The Faculty of Arts & Science is proposing that students be required to enrol in a half or full-year seminar in their first year of study. SHANNA HUNTER/THE VARSITY

The Faculty of Arts & Science is proposing to implement a mandatory small class requirement for incoming first-year students, which would not take effect in the coming academic year but would encourage the faculty to build its small class offerings. The proposal comes amid increasing enrolment and the need for diverse course offerings throughout each department.

Students would be required to enrol in a half or full-year seminar in their first year of study. “We are considering making it a requirement that a small foundational seminar be taken by all students in their first year because we believe the small class experience is an ideal environment to help students transition to university studies, make early connections with peers and professors and start to develop the technical research and communication skills to support them through their degree and beyond,” said Sean Bettam, Communications & Media Relations Specialist for the faculty, in an email to The Varsity.

The faculty currently has several small-class offerings limited to first-year students, including the First-Year Foundation (FYF) One programs, which require external applications, and FYF Seminars capped at 30 students.

Both academically rigorous and competitive, the College One programs offer a variety of curated courses to arts and science students.

First-year seminars focus on timely topics, but do not count toward program requirements.

While these offerings are highly encouraged, students are not required to enrol in a small class.

However, other programs without existing small classes are restructuring in order to meet the demands of the requirement.

Charlie Keil, Principal at Innis College, spoke to The Varsity about the effects that the proposed changes would bring to Innis’ current offerings, commenting on the current challenges faced by these courses and the demands they would bring to the small sizes overall.

“The problem [with the 199 courses] was that because [students] didn’t have to take them, what would often happen is that students would end up dropping them not because they didn’t like them, but because they either wouldn’t fit in their schedule or the courses that they needed to take to get into a POSt would conflict,” said Keil.

New College’s One program will drop the external application in order to encourage engagement and overall make the experience much easier for students.

When asked about such a change, Keil said that “the idea… in eliminating application processes… was just to make [the Ones] that much easier when students make their choices in terms of the different kinds of small-class learning experiences, to try to just make it as streamlined as possible for students to try to reduce as many impediments.”

Other colleges share the same sentiments as Keil, both drawing on the advantages of smaller class sizes for incoming students and reflecting on the challenges of fitting in as many undergraduate students while offering a small class experience.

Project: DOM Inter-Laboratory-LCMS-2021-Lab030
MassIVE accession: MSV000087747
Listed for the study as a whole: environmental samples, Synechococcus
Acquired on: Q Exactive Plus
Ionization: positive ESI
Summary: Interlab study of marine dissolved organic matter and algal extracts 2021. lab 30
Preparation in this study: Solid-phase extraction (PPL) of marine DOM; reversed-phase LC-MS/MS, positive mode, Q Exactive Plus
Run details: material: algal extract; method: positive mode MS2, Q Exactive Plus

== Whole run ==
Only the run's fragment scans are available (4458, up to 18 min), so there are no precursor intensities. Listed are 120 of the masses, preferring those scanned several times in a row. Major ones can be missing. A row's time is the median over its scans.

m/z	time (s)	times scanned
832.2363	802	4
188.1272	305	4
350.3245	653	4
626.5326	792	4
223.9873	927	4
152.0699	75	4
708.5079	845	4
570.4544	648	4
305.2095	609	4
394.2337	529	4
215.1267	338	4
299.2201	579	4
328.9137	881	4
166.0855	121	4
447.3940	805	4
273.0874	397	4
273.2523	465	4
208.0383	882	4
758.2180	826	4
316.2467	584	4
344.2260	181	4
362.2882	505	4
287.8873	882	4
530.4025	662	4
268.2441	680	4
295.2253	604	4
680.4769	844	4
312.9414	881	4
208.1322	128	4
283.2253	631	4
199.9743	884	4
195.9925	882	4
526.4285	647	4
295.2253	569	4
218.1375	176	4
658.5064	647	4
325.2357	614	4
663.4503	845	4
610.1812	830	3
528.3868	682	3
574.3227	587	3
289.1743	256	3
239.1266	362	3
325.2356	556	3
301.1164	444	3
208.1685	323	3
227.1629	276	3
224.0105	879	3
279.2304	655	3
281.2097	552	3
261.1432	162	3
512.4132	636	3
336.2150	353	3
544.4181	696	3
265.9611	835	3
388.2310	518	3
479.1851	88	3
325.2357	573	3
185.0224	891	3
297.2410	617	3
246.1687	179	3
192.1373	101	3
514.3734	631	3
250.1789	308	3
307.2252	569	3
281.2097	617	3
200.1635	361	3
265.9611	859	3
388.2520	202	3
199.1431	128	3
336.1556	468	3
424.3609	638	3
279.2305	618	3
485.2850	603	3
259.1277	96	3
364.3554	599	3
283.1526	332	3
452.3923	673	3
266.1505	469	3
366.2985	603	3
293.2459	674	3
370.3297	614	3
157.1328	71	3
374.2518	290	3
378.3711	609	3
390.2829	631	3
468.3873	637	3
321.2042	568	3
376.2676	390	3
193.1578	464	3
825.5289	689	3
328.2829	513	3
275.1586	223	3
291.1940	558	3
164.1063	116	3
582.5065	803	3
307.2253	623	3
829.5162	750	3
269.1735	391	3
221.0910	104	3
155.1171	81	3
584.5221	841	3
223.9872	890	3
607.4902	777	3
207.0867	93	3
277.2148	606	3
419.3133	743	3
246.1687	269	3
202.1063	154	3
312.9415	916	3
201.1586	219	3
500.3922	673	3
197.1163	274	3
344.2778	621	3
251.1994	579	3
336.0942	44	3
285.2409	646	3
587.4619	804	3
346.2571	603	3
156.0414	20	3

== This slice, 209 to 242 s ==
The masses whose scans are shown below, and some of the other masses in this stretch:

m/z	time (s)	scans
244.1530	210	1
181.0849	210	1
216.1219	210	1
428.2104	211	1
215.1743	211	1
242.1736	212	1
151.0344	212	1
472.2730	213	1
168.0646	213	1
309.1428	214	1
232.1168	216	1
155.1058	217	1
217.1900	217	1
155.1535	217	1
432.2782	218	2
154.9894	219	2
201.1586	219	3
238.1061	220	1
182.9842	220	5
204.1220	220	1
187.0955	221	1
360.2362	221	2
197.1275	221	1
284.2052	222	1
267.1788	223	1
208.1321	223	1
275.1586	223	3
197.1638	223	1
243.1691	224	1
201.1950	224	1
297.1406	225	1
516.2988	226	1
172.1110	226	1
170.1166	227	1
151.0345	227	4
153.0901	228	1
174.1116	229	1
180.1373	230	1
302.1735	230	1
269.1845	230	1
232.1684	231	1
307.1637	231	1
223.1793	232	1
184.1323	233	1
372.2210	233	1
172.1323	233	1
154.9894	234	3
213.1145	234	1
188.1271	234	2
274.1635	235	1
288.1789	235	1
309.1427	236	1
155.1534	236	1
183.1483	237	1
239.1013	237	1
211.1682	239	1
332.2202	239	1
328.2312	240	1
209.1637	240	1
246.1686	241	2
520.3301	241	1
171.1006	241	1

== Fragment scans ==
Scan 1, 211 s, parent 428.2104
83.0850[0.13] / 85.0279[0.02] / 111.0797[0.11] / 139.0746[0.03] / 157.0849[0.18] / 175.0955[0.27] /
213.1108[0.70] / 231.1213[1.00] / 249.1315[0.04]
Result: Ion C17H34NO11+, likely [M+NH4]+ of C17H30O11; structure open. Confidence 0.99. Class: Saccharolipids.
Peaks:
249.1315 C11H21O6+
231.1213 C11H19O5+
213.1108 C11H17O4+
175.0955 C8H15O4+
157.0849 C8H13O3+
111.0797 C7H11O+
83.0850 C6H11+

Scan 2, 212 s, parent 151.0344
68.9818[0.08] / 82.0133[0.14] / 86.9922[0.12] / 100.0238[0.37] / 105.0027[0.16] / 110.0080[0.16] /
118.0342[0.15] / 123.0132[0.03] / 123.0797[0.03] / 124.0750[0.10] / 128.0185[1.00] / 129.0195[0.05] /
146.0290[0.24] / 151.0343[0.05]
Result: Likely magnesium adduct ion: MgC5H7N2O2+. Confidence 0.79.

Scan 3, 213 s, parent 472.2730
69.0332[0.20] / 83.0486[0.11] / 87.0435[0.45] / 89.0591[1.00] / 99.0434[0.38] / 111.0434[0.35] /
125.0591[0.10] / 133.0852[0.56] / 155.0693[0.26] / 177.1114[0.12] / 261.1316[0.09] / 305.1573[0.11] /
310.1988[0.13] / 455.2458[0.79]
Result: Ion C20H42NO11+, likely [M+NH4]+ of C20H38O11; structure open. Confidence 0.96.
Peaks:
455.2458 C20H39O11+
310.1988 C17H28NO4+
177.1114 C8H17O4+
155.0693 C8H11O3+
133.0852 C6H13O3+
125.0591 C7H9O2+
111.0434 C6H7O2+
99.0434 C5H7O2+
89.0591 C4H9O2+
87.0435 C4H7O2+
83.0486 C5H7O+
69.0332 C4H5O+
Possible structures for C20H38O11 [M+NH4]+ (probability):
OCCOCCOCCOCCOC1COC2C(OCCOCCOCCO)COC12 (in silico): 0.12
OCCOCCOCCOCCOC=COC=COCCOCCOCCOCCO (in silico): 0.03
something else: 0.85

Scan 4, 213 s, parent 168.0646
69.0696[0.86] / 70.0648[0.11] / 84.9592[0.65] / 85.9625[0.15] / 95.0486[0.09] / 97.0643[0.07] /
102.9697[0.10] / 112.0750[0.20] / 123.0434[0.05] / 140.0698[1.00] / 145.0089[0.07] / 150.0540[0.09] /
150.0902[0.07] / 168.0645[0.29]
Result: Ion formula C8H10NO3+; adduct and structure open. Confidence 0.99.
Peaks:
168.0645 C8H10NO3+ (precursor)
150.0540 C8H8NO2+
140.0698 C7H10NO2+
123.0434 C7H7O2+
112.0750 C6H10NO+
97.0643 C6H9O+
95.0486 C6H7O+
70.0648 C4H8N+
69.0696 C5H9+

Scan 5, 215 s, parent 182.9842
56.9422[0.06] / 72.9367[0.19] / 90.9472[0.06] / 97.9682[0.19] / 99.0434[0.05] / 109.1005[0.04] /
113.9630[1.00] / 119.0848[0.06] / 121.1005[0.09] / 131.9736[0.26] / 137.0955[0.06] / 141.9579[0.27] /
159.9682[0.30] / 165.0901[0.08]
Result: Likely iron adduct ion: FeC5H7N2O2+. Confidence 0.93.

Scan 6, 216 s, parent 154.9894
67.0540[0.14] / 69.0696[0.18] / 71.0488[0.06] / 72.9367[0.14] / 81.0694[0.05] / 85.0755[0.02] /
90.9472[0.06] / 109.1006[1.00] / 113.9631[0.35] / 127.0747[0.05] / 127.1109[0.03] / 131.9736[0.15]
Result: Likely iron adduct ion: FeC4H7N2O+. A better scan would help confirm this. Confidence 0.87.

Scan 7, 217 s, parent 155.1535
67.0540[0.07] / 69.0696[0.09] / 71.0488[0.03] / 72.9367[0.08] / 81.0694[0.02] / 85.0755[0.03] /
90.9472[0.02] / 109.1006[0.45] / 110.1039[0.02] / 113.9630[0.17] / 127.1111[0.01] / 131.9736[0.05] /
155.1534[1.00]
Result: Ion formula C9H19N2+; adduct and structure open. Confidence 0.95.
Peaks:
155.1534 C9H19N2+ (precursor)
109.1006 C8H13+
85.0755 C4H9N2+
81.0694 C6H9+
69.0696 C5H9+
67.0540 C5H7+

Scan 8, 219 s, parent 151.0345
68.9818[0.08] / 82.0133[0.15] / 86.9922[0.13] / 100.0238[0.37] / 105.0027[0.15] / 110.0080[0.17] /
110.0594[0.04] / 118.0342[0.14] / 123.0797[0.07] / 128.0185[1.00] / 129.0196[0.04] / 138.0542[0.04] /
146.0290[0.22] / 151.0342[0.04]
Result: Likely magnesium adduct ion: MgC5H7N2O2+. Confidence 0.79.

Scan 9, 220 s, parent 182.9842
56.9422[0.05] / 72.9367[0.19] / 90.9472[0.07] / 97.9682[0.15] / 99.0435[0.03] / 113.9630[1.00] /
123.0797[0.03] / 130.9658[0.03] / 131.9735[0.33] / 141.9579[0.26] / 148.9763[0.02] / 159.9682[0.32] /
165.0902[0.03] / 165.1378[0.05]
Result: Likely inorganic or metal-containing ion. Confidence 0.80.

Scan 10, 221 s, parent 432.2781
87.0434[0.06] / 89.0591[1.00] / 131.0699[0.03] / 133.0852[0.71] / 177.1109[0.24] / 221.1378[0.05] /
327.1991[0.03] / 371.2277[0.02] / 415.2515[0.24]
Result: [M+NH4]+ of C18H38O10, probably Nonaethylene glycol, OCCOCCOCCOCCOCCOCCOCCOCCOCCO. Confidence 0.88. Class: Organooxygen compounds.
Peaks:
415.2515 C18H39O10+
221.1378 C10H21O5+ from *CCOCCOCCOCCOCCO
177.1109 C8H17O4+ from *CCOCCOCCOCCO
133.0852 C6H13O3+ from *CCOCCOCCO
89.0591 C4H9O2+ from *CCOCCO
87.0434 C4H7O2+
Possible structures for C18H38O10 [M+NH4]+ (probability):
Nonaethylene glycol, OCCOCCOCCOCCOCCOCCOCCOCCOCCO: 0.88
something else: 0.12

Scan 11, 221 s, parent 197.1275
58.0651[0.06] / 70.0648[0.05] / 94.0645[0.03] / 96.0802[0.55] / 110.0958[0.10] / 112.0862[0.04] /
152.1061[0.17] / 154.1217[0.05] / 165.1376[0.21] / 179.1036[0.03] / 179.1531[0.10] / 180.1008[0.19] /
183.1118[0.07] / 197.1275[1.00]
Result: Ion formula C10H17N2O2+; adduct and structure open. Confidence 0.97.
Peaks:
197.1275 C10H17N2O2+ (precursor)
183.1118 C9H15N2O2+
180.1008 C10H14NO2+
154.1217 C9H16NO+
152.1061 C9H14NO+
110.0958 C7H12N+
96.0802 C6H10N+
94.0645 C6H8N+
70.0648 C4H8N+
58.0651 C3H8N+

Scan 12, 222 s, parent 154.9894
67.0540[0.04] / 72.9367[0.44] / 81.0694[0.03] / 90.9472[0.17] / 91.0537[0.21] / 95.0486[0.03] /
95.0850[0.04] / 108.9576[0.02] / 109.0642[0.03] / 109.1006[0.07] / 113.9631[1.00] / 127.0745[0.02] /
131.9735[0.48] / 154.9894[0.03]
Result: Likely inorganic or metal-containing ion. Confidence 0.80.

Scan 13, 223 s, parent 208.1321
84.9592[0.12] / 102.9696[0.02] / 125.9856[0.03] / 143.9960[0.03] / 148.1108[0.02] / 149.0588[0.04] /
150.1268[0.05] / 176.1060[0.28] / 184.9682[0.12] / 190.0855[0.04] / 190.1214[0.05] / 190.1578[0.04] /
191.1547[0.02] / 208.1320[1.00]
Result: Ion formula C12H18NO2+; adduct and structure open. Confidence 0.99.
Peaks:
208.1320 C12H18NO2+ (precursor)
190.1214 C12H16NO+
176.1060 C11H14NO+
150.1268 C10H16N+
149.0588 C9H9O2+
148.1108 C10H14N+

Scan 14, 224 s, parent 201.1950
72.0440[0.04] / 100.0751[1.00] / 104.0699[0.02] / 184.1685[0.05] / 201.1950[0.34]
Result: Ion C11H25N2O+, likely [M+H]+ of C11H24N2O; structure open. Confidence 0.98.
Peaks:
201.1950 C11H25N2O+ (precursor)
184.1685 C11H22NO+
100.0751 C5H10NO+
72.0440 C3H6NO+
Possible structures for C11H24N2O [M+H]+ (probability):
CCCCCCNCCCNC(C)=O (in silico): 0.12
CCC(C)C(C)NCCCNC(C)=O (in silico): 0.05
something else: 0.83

“Victoria College has long believed that small-class experiences bring tangible benefits. Together with the FYF initiative, we are working to expand the disciplinary diversity of Vic One Hundred offerings,” reads a statement to The Varsity from Victoria College’s Office of the Principal.

First-year students at Victoria College are already required to take a small class as part of their degree component. The application for the Vic One programs remains unchanged.

New College, on the other hand, is focusing on restructuring its courses in order to meet the larger incoming undergraduate population.

“At New One, we have updated all our courses — changing titles, updating their descriptions to better match content — and we will offer more courses next year. We stay committed to limiting our class sizes to 25 students and to offering interdisciplinary courses,” said Alexandra Guerson, Coordinator of the New One program.

“Since New College is the largest undergraduate college at the university, it would be challenging to accommodate every first-year New College student with the existing One programs across campus. We currently have over 1,000 first-year students and we are actively researching models for expanding our offerings without compromising the quality of the program.”

If approved, updated course offerings will be uploaded to the 2019–2020 academic calendar at the end of April. The policy is still in the consultation stages, but, if the faculty chooses to move forward with it, the new framework would eventually have to be approved by the Arts & Science Council.

Editor’s Note (February 25, 10:30 am): A previous version of this article incorrectly stated that the changes would be implemented in the upcoming academic year. In fact, the faculty will be beginning to build its small course offerings next school year. The Varsity regrets the error. 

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